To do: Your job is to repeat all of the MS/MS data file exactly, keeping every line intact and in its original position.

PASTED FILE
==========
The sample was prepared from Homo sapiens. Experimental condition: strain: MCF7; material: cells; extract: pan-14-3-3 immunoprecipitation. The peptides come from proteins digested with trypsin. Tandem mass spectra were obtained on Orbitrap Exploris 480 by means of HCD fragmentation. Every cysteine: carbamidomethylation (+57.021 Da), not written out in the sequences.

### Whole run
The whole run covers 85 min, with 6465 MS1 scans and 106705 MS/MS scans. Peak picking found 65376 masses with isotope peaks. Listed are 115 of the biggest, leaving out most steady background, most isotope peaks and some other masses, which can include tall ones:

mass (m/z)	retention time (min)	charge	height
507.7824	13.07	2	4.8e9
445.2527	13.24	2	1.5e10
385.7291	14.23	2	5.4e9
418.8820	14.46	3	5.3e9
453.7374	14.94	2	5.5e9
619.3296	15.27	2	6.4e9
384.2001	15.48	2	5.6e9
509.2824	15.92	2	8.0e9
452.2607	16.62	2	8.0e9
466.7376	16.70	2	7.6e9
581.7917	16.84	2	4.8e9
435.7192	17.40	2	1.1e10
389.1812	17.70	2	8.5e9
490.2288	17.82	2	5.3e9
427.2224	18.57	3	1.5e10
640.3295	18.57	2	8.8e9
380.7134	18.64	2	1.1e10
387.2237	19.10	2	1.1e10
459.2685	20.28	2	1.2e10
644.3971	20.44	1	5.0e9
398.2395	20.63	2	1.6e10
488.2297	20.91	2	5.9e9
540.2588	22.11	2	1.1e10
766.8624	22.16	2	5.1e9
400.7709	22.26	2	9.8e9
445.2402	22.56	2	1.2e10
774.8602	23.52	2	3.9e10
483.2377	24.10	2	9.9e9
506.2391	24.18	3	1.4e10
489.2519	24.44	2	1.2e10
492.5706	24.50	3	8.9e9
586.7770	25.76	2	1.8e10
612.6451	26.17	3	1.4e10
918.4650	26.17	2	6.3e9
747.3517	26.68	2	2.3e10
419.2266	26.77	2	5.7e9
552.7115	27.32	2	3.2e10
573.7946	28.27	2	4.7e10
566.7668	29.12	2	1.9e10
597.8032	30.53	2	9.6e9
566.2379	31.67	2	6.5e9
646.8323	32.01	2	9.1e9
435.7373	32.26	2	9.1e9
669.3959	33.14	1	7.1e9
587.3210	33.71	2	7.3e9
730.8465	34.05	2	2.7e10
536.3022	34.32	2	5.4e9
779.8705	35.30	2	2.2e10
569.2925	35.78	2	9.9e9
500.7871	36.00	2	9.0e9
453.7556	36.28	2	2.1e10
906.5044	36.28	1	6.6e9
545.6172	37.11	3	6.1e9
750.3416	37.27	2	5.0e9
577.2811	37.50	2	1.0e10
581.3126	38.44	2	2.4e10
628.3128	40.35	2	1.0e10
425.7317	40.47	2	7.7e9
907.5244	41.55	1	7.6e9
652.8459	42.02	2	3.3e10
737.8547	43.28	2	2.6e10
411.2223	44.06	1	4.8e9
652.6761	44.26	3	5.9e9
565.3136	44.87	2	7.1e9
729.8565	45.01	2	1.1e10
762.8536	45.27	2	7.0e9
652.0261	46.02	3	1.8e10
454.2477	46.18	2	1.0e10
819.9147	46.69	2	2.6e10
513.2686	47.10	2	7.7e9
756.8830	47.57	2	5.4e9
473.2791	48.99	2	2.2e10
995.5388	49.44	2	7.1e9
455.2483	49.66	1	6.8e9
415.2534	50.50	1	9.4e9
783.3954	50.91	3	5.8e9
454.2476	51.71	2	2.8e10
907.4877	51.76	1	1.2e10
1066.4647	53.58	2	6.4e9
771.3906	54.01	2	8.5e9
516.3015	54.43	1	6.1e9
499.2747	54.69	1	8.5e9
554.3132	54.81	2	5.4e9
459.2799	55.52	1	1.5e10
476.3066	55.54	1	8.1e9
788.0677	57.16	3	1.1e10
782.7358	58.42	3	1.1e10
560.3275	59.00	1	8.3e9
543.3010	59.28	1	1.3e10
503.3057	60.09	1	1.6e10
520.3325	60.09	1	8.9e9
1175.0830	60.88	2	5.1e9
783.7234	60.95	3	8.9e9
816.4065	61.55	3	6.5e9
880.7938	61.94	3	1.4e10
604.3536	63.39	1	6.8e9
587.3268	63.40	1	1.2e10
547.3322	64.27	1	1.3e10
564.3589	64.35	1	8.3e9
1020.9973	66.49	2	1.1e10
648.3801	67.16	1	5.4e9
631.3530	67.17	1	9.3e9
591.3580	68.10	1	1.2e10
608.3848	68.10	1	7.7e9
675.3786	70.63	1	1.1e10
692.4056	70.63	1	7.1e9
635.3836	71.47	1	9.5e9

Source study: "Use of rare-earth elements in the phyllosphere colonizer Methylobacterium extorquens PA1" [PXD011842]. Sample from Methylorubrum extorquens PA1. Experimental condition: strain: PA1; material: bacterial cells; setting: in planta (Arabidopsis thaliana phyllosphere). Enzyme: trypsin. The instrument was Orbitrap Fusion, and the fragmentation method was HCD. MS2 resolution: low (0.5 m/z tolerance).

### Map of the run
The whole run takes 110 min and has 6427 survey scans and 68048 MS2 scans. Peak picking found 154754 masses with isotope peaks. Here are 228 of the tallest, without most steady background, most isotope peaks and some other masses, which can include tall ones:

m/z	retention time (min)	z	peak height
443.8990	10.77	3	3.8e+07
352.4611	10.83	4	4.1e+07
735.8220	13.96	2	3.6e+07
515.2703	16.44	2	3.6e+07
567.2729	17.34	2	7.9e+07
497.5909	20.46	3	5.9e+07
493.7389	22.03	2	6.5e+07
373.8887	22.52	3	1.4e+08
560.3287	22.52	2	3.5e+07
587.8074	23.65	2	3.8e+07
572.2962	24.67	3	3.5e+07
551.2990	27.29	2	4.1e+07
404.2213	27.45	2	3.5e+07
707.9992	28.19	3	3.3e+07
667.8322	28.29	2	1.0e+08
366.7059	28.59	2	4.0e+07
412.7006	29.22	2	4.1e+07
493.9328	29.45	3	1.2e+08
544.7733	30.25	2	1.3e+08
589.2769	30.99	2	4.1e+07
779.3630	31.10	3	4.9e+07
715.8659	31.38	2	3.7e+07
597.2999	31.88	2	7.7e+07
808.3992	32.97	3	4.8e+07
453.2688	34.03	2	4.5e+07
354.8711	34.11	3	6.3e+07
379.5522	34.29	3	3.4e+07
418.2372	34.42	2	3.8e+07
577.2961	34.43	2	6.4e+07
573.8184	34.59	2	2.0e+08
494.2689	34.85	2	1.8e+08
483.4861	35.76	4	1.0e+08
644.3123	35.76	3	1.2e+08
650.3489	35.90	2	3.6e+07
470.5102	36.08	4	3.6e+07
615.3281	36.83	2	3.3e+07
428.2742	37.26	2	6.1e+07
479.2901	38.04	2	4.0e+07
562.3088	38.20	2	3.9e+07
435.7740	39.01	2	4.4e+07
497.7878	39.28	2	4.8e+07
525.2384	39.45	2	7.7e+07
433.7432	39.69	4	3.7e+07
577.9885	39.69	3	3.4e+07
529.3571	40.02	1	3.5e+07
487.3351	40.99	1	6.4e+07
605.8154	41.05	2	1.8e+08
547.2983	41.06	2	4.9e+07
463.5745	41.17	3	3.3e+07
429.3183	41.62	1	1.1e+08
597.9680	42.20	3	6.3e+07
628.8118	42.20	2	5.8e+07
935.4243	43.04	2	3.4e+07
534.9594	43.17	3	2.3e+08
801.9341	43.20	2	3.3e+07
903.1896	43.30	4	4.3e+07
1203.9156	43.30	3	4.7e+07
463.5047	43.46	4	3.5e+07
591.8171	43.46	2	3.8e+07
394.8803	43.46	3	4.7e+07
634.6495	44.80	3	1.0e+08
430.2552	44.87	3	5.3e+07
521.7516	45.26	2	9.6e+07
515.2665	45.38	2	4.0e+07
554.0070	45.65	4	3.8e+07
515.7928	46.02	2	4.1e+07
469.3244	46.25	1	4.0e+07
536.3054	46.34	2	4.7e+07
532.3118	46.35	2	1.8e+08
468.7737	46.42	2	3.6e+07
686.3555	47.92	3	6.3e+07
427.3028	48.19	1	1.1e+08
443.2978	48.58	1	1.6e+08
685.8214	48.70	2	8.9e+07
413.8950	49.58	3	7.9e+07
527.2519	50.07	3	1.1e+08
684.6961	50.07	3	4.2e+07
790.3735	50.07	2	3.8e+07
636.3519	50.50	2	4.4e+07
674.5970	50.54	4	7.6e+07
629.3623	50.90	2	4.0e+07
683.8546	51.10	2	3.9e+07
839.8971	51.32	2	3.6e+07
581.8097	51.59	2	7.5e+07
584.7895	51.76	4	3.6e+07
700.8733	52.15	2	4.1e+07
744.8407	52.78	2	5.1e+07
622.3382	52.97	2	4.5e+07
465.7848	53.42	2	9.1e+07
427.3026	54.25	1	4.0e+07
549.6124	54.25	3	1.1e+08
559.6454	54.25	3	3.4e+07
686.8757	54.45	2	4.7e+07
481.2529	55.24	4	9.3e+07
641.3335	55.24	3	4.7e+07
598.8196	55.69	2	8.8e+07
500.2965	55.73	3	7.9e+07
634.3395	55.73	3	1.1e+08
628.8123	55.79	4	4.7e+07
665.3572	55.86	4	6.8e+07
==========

The sample was prepared from Homo sapiens. Experimental condition: strain: MCF7; material: cells; extract: pan-14-3-3 immunoprecipitation. The peptides come from proteins digested with trypsin. Tandem mass spectra were obtained on Orbitrap Exploris 480 by means of HCD fragmentation. Every cysteine: carbamidomethylation (+57.021 Da), not written out in the sequences.

### Whole run
The whole run covers 85 min, with 6465 MS1 scans and 106705 MS/MS scans. Peak picking found 65376 masses with isotope peaks. Listed are 115 of the biggest, leaving out most steady background, most isotope peaks and some other masses, which can include tall ones:

mass (m/z)	retention time (min)	charge	height
507.7824	13.07	2	4.8e9
445.2527	13.24	2	1.5e10
385.7291	14.23	2	5.4e9
418.8820	14.46	3	5.3e9
453.7374	14.94	2	5.5e9
619.3296	15.27	2	6.4e9
384.2001	15.48	2	5.6e9
509.2824	15.92	2	8.0e9
452.2607	16.62	2	8.0e9
466.7376	16.70	2	7.6e9
581.7917	16.84	2	4.8e9
435.7192	17.40	2	1.1e10
389.1812	17.70	2	8.5e9
490.2288	17.82	2	5.3e9
427.2224	18.57	3	1.5e10
640.3295	18.57	2	8.8e9
380.7134	18.64	2	1.1e10
387.2237	19.10	2	1.1e10
459.2685	20.28	2	1.2e10
644.3971	20.44	1	5.0e9
398.2395	20.63	2	1.6e10
488.2297	20.91	2	5.9e9
540.2588	22.11	2	1.1e10
766.8624	22.16	2	5.1e9
400.7709	22.26	2	9.8e9
445.2402	22.56	2	1.2e10
774.8602	23.52	2	3.9e10
483.2377	24.10	2	9.9e9
506.2391	24.18	3	1.4e10
489.2519	24.44	2	1.2e10
492.5706	24.50	3	8.9e9
586.7770	25.76	2	1.8e10
612.6451	26.17	3	1.4e10
918.4650	26.17	2	6.3e9
747.3517	26.68	2	2.3e10
419.2266	26.77	2	5.7e9
552.7115	27.32	2	3.2e10
573.7946	28.27	2	4.7e10
566.7668	29.12	2	1.9e10
597.8032	30.53	2	9.6e9
566.2379	31.67	2	6.5e9
646.8323	32.01	2	9.1e9
435.7373	32.26	2	9.1e9
669.3959	33.14	1	7.1e9
587.3210	33.71	2	7.3e9
730.8465	34.05	2	2.7e10
536.3022	34.32	2	5.4e9
779.8705	35.30	2	2.2e10
569.2925	35.78	2	9.9e9
500.7871	36.00	2	9.0e9
453.7556	36.28	2	2.1e10
906.5044	36.28	1	6.6e9
545.6172	37.11	3	6.1e9
750.3416	37.27	2	5.0e9
577.2811	37.50	2	1.0e10
581.3126	38.44	2	2.4e10
628.3128	40.35	2	1.0e10
425.7317	40.47	2	7.7e9
907.5244	41.55	1	7.6e9
652.8459	42.02	2	3.3e10
737.8547	43.28	2	2.6e10
411.2223	44.06	1	4.8e9
652.6761	44.26	3	5.9e9
565.3136	44.87	2	7.1e9
729.8565	45.01	2	1.1e10
762.8536	45.27	2	7.0e9
652.0261	46.02	3	1.8e10
454.2477	46.18	2	1.0e10
819.9147	46.69	2	2.6e10
513.2686	47.10	2	7.7e9
756.8830	47.57	2	5.4e9
473.2791	48.99	2	2.2e10
995.5388	49.44	2	7.1e9
455.2483	49.66	1	6.8e9
415.2534	50.50	1	9.4e9
783.3954	50.91	3	5.8e9
454.2476	51.71	2	2.8e10
907.4877	51.76	1	1.2e10
1066.4647	53.58	2	6.4e9
771.3906	54.01	2	8.5e9
516.3015	54.43	1	6.1e9
499.2747	54.69	1	8.5e9
554.3132	54.81	2	5.4e9
459.2799	55.52	1	1.5e10
476.3066	55.54	1	8.1e9
788.0677	57.16	3	1.1e10
782.7358	58.42	3	1.1e10
560.3275	59.00	1	8.3e9
543.3010	59.28	1	1.3e10
503.3057	60.09	1	1.6e10
520.3325	60.09	1	8.9e9
1175.0830	60.88	2	5.1e9
783.7234	60.95	3	8.9e9
816.4065	61.55	3	6.5e9
880.7938	61.94	3	1.4e10
604.3536	63.39	1	6.8e9
587.3268	63.40	1	1.2e10
547.3322	64.27	1	1.3e10
564.3589	64.35	1	8.3e9
1020.9973	66.49	2	1.1e10
648.3801	67.16	1	5.4e9
631.3530	67.17	1	9.3e9
591.3580	68.10	1	1.2e10
608.3848	68.10	1	7.7e9
675.3786	70.63	1	1.1e10
692.4056	70.63	1	7.1e9
635.3836	71.47	1	9.5e9

Source study: "Use of rare-earth elements in the phyllosphere colonizer Methylobacterium extorquens PA1" [PXD011842]. Sample from Methylorubrum extorquens PA1. Experimental condition: strain: PA1; material: bacterial cells; setting: in planta (Arabidopsis thaliana phyllosphere). Enzyme: trypsin. The instrument was Orbitrap Fusion, and the fragmentation method was HCD. MS2 resolution: low (0.5 m/z tolerance).

### Map of the run
The whole run takes 110 min and has 6427 survey scans and 68048 MS2 scans. Peak picking found 154754 masses with isotope peaks. Here are 228 of the tallest, without most steady background, most isotope peaks and some other masses, which can include tall ones:

m/z	retention time (min)	z	peak height
443.8990	10.77	3	3.8e+07
352.4611	10.83	4	4.1e+07
735.8220	13.96	2	3.6e+07
515.2703	16.44	2	3.6e+07
567.2729	17.34	2	7.9e+07
497.5909	20.46	3	5.9e+07
493.7389	22.03	2	6.5e+07
373.8887	22.52	3	1.4e+08
560.3287	22.52	2	3.5e+07
587.8074	23.65	2	3.8e+07
572.2962	24.67	3	3.5e+07
551.2990	27.29	2	4.1e+07
404.2213	27.45	2	3.5e+07
707.9992	28.19	3	3.3e+07
667.8322	28.29	2	1.0e+08
366.7059	28.59	2	4.0e+07
412.7006	29.22	2	4.1e+07
493.9328	29.45	3	1.2e+08
544.7733	30.25	2	1.3e+08
589.2769	30.99	2	4.1e+07
779.3630	31.10	3	4.9e+07
715.8659	31.38	2	3.7e+07
597.2999	31.88	2	7.7e+07
808.3992	32.97	3	4.8e+07
453.2688	34.03	2	4.5e+07
354.8711	34.11	3	6.3e+07
379.5522	34.29	3	3.4e+07
418.2372	34.42	2	3.8e+07
577.2961	34.43	2	6.4e+07
573.8184	34.59	2	2.0e+08
494.2689	34.85	2	1.8e+08
483.4861	35.76	4	1.0e+08
644.3123	35.76	3	1.2e+08
650.3489	35.90	2	3.6e+07
470.5102	36.08	4	3.6e+07
615.3281	36.83	2	3.3e+07
428.2742	37.26	2	6.1e+07
479.2901	38.04	2	4.0e+07
562.3088	38.20	2	3.9e+07
435.7740	39.01	2	4.4e+07
497.7878	39.28	2	4.8e+07
525.2384	39.45	2	7.7e+07
433.7432	39.69	4	3.7e+07
577.9885	39.69	3	3.4e+07
529.3571	40.02	1	3.5e+07
487.3351	40.99	1	6.4e+07
605.8154	41.05	2	1.8e+08
547.2983	41.06	2	4.9e+07
463.5745	41.17	3	3.3e+07
429.3183	41.62	1	1.1e+08
597.9680	42.20	3	6.3e+07
628.8118	42.20	2	5.8e+07
935.4243	43.04	2	3.4e+07
534.9594	43.17	3	2.3e+08
801.9341	43.20	2	3.3e+07
903.1896	43.30	4	4.3e+07
1203.9156	43.30	3	4.7e+07
463.5047	43.46	4	3.5e+07
591.8171	43.46	2	3.8e+07
394.8803	43.46	3	4.7e+07
634.6495	44.80	3	1.0e+08
430.2552	44.87	3	5.3e+07
521.7516	45.26	2	9.6e+07
515.2665	45.38	2	4.0e+07
554.0070	45.65	4	3.8e+07
515.7928	46.02	2	4.1e+07
469.3244	46.25	1	4.0e+07
536.3054	46.34	2	4.7e+07
532.3118	46.35	2	1.8e+08
468.7737	46.42	2	3.6e+07
686.3555	47.92	3	6.3e+07
427.3028	48.19	1	1.1e+08
443.2978	48.58	1	1.6e+08
685.8214	48.70	2	8.9e+07
413.8950	49.58	3	7.9e+07
527.2519	50.07	3	1.1e+08
684.6961	50.07	3	4.2e+07
790.3735	50.07	2	3.8e+07
636.3519	50.50	2	4.4e+07
674.5970	50.54	4	7.6e+07
629.3623	50.90	2	4.0e+07
683.8546	51.10	2	3.9e+07
839.8971	51.32	2	3.6e+07
581.8097	51.59	2	7.5e+07
584.7895	51.76	4	3.6e+07
700.8733	52.15	2	4.1e+07
744.8407	52.78	2	5.1e+07
622.3382	52.97	2	4.5e+07
465.7848	53.42	2	9.1e+07
427.3026	54.25	1	4.0e+07
549.6124	54.25	3	1.1e+08
559.6454	54.25	3	3.4e+07
686.8757	54.45	2	4.7e+07
481.2529	55.24	4	9.3e+07
641.3335	55.24	3	4.7e+07
598.8196	55.69	2	8.8e+07
500.2965	55.73	3	7.9e+07
634.3395	55.73	3	1.1e+08
628.8123	55.79	4	4.7e+07
665.3572	55.86	4	6.8e+07